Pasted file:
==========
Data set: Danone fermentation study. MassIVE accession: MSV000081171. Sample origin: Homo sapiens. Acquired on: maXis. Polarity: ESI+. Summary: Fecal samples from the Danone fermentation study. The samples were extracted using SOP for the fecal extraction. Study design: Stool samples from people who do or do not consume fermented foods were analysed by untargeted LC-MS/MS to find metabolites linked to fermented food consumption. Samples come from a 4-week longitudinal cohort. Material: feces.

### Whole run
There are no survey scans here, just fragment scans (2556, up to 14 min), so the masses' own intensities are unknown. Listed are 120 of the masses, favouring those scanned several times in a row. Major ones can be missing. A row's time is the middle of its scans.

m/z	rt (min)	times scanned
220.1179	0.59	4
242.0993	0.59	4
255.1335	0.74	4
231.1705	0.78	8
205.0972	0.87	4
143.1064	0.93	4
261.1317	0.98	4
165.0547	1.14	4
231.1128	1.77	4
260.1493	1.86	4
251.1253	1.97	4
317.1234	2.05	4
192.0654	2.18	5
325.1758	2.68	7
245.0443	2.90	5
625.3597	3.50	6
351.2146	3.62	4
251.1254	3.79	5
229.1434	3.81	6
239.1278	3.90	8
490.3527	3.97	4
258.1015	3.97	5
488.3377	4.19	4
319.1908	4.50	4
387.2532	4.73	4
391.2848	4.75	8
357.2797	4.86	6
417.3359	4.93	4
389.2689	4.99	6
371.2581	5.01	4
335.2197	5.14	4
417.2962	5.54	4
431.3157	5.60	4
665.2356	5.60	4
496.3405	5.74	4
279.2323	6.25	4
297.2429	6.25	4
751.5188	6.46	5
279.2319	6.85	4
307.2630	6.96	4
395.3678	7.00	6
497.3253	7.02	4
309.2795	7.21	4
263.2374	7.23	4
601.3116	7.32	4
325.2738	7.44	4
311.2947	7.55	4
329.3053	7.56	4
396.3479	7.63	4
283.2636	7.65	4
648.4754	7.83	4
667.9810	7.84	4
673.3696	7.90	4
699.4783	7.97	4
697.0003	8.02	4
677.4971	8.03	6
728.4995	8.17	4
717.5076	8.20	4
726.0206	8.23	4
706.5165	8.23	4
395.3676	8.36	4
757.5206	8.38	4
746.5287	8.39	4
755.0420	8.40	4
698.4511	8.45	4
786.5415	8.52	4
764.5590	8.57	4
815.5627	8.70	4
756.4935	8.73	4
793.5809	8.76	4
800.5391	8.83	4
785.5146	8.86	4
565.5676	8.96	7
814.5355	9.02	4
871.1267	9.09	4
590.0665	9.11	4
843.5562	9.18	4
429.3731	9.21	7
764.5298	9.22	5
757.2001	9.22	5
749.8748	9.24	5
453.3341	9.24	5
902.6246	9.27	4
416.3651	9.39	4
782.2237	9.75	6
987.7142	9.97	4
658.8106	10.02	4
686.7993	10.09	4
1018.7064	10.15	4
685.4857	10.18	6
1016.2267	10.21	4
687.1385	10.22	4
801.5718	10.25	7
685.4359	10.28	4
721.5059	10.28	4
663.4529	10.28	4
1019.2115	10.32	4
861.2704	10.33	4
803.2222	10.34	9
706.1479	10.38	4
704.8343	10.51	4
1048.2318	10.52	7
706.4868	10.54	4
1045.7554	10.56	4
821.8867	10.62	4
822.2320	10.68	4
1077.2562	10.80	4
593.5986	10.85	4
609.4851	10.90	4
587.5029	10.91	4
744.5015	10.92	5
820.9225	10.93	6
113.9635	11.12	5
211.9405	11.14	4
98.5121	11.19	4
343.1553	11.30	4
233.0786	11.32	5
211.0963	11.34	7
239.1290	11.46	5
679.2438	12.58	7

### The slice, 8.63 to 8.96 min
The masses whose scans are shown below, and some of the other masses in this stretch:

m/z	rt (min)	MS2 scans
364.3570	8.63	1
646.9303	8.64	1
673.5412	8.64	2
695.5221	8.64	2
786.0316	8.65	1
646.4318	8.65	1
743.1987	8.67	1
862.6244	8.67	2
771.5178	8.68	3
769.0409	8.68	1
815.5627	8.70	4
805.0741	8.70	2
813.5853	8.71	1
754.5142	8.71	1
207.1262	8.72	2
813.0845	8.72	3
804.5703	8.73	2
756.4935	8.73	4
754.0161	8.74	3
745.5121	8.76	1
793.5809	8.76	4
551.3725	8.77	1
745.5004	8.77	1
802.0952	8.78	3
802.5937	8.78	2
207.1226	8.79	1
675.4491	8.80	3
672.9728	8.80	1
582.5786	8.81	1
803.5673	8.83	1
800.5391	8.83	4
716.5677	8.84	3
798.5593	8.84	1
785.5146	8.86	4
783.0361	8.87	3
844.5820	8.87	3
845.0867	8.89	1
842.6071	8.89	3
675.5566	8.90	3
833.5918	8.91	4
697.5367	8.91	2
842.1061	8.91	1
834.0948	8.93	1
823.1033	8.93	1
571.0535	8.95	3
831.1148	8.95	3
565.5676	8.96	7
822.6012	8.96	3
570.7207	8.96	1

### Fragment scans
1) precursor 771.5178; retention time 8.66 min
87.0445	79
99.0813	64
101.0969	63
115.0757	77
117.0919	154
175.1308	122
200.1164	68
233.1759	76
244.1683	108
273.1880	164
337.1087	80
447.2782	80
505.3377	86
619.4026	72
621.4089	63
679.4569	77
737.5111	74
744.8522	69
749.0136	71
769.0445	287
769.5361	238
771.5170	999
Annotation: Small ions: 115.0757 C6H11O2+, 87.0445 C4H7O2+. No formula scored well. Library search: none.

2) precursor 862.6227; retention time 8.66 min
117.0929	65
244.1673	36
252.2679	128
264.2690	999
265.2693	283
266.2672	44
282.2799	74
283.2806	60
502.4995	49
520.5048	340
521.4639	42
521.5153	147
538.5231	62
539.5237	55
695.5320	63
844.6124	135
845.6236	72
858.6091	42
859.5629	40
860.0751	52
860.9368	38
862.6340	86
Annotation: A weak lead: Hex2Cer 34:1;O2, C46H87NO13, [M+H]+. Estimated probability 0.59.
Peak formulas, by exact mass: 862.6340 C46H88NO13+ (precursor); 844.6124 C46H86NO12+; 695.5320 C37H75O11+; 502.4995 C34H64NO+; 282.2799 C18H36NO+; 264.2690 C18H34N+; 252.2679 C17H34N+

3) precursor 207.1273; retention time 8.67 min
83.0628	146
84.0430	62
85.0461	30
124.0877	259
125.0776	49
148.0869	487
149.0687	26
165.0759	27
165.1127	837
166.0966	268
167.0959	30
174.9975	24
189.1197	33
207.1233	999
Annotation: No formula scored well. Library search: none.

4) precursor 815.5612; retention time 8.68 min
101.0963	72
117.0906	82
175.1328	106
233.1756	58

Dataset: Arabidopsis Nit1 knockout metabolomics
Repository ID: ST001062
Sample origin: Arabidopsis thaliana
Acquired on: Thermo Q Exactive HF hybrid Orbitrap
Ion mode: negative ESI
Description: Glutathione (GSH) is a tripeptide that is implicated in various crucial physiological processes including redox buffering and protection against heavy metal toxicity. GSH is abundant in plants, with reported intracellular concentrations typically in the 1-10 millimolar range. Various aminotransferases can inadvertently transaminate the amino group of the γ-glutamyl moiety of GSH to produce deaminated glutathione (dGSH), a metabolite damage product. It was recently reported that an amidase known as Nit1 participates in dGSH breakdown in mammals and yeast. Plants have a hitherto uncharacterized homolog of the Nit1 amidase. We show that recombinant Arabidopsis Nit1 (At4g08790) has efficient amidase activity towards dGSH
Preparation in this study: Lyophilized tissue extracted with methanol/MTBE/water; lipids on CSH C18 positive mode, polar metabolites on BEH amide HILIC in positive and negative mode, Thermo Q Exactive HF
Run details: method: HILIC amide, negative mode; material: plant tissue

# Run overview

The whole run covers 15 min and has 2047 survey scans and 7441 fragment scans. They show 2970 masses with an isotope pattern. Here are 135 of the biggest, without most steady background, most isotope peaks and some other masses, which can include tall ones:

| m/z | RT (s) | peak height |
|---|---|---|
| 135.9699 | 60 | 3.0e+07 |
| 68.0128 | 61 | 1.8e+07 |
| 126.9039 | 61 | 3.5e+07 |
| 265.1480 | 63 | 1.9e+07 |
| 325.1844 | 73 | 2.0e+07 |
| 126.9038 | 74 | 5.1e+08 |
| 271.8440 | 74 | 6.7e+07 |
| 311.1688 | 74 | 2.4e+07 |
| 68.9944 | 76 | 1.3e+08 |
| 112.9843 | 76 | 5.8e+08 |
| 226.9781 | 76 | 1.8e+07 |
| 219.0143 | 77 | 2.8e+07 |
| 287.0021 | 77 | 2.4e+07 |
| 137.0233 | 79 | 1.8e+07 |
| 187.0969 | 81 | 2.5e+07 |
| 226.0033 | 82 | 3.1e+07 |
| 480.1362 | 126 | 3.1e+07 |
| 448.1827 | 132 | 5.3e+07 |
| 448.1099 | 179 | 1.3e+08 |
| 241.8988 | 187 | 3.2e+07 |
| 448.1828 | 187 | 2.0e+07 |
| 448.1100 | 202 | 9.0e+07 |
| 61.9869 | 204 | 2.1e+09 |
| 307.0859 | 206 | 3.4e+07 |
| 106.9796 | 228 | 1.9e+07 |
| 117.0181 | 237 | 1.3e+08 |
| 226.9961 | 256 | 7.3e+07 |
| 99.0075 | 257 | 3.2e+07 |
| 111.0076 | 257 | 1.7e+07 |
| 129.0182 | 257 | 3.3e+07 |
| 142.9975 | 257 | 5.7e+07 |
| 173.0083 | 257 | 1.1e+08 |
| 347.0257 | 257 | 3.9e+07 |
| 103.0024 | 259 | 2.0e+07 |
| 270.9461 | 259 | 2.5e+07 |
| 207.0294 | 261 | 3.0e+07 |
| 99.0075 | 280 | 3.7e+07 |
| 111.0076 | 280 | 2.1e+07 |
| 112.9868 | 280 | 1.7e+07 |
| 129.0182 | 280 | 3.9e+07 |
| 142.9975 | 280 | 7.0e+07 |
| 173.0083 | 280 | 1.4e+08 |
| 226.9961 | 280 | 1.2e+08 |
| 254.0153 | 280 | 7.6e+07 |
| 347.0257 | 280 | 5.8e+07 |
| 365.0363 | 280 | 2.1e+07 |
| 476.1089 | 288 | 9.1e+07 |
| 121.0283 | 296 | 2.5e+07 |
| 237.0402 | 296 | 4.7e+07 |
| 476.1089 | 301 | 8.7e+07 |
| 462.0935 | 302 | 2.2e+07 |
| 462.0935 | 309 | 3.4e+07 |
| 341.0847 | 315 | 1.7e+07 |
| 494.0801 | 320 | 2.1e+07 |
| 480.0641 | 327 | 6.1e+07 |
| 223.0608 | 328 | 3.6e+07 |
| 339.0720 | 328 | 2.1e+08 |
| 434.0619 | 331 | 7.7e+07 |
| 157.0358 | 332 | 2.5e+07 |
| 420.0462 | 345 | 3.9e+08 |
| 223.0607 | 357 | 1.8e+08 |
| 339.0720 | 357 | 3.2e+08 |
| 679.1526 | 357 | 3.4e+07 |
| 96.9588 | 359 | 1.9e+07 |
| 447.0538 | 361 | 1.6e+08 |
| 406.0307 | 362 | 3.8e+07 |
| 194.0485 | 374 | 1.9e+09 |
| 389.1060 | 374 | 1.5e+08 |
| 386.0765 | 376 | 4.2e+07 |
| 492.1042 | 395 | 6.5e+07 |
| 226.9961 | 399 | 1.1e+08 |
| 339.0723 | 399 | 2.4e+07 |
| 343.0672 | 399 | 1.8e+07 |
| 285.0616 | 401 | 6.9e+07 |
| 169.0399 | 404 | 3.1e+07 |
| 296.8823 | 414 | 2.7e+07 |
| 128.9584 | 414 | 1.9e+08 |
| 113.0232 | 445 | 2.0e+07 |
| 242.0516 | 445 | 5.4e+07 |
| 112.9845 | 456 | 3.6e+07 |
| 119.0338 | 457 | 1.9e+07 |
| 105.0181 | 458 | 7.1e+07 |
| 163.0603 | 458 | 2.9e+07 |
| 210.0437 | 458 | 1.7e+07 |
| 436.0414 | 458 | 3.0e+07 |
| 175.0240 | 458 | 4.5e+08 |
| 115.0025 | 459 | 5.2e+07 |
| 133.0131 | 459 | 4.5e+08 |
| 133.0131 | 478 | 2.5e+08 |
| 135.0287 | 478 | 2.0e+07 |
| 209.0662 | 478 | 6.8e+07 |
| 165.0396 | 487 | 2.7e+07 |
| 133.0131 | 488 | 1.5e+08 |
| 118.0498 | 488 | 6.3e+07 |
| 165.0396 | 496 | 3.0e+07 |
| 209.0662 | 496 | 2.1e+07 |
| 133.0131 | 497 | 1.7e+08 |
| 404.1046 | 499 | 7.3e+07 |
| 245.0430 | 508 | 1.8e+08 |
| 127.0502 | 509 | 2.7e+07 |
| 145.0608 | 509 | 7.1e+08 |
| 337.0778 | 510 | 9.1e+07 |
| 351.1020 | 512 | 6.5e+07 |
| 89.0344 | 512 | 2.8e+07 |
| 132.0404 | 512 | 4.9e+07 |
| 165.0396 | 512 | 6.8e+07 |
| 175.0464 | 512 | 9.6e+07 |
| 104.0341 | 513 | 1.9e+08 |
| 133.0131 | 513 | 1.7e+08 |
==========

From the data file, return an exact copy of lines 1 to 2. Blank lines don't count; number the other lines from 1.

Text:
Data set: Danone fermentation study. MassIVE accession: MSV000081171. Sample origin: Homo sapiens. Acquired on: maXis. Polarity: ESI+. Summary: Fecal samples from the Danone fermentation study. The samples were extracted using SOP for the fecal extraction. Study design: Stool samples from people who do or do not consume fermented foods were analysed by untargeted LC-MS/MS to find metabolites linked to fermented food consumption. Samples come from a 4-week longitudinal cohort. Material: feces.

### Whole run